In addition to carrying a bag over my shoulder for too long the day before the onset of pain, another likely cause has to do with sitting hunched over a computer for hours typing away, which I have been doing regularly for some time now.

When I was TA my first few years at SIUC, I spent hours each day at a computer grading or responding to emails from students in my lab. These days I am at my laptop incessantly, either working on my dissertation or annotating texts in order to do more work on my dissertation.

CONSCIENTIZACAO_1234715043PWorking through the pain and the second chapter of my dissertation this last week, I had occasion to return the writings of Paulo Freire, the seminal thinker in the critical pedagogy movement and a major influence on the philosophical-historical approach for my project.

Throughout his work, Freire argued humans, as sentient beings, are not just conscious but also conscious of being conscious. We have an innate capacity to objectify our existing reality and reflect upon it. By critically apprehending our reality, we represent it so as to pose it as a problem. We question how it came to be so. Tracing the genesis of the problem, we consider how its historical context normally conceals but can also reveal the way unjust relations are reproduced. We problematize the normality of present configurations, evaluate how commonsense assumptions elide injustice, and assay the prevailing practices producing subjects geared to thinking in ways conducive to maintaining unjust arrangements.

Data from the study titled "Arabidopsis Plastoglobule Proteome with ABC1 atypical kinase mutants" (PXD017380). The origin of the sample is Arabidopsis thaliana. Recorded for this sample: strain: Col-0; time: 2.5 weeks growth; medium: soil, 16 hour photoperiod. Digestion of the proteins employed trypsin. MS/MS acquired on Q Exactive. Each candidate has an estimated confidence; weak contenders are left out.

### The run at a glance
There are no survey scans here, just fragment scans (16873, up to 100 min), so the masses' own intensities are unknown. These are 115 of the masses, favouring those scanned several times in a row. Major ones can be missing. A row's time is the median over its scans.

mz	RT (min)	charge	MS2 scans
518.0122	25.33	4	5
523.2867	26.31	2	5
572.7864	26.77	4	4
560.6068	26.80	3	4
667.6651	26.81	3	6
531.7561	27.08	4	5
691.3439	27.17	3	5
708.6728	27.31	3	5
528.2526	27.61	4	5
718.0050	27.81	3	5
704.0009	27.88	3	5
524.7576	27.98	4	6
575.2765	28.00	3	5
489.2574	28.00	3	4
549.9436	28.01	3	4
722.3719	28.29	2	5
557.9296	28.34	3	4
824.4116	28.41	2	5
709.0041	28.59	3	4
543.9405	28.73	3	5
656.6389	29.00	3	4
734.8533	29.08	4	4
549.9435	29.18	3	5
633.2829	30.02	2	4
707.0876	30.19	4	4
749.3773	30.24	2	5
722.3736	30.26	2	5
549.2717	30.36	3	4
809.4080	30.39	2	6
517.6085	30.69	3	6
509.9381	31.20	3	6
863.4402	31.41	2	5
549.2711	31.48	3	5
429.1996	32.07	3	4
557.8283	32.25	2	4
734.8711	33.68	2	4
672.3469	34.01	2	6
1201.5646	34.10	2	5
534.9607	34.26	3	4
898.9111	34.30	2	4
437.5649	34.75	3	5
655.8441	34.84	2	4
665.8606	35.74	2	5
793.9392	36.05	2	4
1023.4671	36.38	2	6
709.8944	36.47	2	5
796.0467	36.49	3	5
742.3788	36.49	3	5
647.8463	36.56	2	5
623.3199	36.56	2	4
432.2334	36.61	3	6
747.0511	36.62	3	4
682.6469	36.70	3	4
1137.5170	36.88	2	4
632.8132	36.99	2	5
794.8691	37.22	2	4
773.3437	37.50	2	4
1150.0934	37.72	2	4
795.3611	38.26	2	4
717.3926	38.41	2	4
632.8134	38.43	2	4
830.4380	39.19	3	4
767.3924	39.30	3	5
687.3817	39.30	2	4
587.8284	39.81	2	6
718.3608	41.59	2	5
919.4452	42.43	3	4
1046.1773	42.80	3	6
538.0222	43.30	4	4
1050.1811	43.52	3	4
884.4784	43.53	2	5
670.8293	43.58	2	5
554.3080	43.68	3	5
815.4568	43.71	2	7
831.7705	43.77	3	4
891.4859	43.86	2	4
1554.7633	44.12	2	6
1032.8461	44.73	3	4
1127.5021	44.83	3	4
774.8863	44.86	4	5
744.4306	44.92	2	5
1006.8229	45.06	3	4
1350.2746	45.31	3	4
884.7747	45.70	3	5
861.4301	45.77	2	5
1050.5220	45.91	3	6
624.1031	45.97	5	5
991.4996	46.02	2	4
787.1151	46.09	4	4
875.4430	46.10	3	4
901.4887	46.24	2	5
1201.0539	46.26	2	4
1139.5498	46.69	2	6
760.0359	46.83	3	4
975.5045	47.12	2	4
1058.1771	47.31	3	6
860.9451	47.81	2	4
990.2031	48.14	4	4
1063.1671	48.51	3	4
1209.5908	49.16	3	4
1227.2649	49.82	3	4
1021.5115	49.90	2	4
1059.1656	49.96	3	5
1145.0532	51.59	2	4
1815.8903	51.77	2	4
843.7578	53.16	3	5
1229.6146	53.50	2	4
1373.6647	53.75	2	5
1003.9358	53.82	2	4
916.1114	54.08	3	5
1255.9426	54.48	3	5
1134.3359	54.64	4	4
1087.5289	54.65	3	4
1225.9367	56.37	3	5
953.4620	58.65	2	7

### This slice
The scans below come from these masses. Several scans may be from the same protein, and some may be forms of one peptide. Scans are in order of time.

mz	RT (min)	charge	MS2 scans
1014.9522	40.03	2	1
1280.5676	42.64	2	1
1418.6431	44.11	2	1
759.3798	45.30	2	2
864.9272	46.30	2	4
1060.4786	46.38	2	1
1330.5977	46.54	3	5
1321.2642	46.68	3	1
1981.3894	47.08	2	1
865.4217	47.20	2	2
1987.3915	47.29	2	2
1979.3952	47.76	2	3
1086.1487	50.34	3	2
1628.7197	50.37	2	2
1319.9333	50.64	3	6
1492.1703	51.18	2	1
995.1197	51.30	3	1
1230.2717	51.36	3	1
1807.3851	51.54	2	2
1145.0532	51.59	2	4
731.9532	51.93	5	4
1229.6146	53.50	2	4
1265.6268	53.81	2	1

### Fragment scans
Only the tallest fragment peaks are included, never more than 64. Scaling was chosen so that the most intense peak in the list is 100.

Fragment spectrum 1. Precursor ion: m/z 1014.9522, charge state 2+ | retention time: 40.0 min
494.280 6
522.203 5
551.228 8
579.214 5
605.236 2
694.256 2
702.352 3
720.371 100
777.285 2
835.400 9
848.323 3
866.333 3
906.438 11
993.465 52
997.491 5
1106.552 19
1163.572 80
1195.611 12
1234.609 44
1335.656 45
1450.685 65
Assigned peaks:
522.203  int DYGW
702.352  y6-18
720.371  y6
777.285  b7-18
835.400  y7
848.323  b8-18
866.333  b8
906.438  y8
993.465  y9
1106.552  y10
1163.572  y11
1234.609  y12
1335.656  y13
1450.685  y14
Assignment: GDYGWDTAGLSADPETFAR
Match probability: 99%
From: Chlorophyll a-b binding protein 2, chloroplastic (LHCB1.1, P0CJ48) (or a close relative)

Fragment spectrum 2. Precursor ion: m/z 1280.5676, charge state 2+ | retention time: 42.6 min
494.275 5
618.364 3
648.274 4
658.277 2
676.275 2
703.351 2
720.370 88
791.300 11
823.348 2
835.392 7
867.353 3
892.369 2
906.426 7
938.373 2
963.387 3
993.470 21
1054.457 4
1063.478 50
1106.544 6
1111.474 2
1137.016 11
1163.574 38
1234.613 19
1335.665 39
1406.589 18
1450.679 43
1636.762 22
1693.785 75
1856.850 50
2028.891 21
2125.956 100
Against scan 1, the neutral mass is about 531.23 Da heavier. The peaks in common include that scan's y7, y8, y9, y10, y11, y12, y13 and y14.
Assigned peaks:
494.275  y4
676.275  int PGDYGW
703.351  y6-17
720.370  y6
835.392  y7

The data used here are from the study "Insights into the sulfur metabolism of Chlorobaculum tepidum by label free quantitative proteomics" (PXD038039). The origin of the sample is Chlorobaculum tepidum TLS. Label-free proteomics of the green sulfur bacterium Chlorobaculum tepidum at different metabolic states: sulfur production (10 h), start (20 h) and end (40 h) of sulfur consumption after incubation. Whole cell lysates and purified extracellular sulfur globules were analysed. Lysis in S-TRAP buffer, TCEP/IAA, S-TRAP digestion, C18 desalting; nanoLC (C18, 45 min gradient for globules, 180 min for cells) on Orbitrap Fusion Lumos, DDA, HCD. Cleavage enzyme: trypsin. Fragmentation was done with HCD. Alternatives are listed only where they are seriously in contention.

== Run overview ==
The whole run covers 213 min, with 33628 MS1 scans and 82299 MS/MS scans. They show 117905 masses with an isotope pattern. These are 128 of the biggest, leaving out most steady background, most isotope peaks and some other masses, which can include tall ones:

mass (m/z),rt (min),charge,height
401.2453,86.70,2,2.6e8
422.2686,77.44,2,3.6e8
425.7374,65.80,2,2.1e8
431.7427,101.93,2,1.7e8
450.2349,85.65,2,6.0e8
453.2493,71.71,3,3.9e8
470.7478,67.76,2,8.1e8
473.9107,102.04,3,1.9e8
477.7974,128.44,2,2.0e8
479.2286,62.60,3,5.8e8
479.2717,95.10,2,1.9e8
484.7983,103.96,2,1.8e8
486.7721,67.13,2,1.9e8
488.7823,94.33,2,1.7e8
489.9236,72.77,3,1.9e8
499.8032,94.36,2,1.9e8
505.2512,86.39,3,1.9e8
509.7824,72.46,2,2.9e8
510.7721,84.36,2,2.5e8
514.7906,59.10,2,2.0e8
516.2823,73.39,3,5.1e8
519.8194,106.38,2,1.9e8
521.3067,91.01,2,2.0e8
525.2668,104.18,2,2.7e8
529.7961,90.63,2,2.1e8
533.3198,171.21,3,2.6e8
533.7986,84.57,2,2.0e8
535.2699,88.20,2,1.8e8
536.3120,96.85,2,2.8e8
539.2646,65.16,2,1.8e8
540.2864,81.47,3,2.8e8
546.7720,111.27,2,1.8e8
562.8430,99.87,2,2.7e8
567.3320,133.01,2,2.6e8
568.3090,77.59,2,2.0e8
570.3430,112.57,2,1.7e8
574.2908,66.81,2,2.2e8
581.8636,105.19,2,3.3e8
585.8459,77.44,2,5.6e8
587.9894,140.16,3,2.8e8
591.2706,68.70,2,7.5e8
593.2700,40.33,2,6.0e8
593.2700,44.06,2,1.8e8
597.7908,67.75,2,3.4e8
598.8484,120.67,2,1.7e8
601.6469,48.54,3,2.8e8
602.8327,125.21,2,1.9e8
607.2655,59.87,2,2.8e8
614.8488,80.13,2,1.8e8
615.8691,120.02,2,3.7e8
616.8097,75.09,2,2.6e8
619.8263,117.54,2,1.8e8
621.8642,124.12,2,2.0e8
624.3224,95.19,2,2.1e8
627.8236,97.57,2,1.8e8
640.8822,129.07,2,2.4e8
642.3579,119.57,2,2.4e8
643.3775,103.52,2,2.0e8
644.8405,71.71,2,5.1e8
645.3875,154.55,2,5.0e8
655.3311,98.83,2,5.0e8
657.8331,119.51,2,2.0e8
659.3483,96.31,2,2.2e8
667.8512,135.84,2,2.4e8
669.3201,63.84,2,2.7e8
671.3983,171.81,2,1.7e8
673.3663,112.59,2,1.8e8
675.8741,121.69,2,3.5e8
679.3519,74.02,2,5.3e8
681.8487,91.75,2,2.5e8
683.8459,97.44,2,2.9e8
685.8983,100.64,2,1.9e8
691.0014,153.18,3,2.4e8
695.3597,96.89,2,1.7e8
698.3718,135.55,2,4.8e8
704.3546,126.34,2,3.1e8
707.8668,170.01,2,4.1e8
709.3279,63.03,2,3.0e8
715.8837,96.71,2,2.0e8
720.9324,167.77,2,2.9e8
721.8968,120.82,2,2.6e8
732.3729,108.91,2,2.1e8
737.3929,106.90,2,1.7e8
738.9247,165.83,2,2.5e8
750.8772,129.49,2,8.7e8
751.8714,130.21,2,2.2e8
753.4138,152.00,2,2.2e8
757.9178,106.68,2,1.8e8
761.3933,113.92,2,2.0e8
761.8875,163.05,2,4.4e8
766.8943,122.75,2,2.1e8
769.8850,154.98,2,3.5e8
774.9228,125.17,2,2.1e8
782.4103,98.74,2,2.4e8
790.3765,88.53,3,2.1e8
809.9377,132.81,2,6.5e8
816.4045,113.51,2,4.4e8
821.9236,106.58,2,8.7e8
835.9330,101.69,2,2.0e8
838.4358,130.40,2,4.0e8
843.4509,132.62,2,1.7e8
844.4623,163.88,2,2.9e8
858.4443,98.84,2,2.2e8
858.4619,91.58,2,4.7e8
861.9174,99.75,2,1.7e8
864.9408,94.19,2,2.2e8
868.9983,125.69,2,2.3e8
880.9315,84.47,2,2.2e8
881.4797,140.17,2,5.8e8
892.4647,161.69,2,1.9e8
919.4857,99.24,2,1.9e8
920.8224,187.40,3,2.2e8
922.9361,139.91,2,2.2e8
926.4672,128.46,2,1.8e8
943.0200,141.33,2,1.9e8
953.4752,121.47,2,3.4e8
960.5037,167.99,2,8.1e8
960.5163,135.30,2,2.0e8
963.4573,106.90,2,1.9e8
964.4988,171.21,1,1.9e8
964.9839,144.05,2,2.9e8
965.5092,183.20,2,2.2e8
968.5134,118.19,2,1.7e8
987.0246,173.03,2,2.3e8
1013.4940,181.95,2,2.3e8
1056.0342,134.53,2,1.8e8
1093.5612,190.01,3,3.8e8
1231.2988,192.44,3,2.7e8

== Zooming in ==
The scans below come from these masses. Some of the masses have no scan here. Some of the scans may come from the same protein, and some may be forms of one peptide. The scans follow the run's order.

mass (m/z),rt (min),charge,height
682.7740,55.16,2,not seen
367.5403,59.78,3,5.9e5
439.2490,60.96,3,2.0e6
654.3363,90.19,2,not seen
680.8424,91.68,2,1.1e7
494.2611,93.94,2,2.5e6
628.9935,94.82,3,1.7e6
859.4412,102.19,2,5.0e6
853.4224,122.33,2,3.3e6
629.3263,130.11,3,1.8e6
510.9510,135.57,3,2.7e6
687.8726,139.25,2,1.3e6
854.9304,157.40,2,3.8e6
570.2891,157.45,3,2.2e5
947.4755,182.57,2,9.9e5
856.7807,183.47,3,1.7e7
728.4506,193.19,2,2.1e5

As “beings of praxis,” according to Freire, humans unite action and reflection. Our endowment for objectification of experience enables critical reflection upon the world, which enables us to project beyond what is and posit what could be. Informed by our imaginary, we can transform the world. Transforming the world “is to humanize it,” wrote Freire, who qualified that transformation can lead to humanization (realization of potentials) or dehumanization (an increase in the gap between what we are and what we could or want to be).

This poses a problem. Provided we use our capacities for conscientização, for the in-depth perception of contradictions, we recognize these alternatives subject to our action. Realization of the possibility for making the world more just emerges, for Freire and many of us, as the desired course of action and object to be achieved.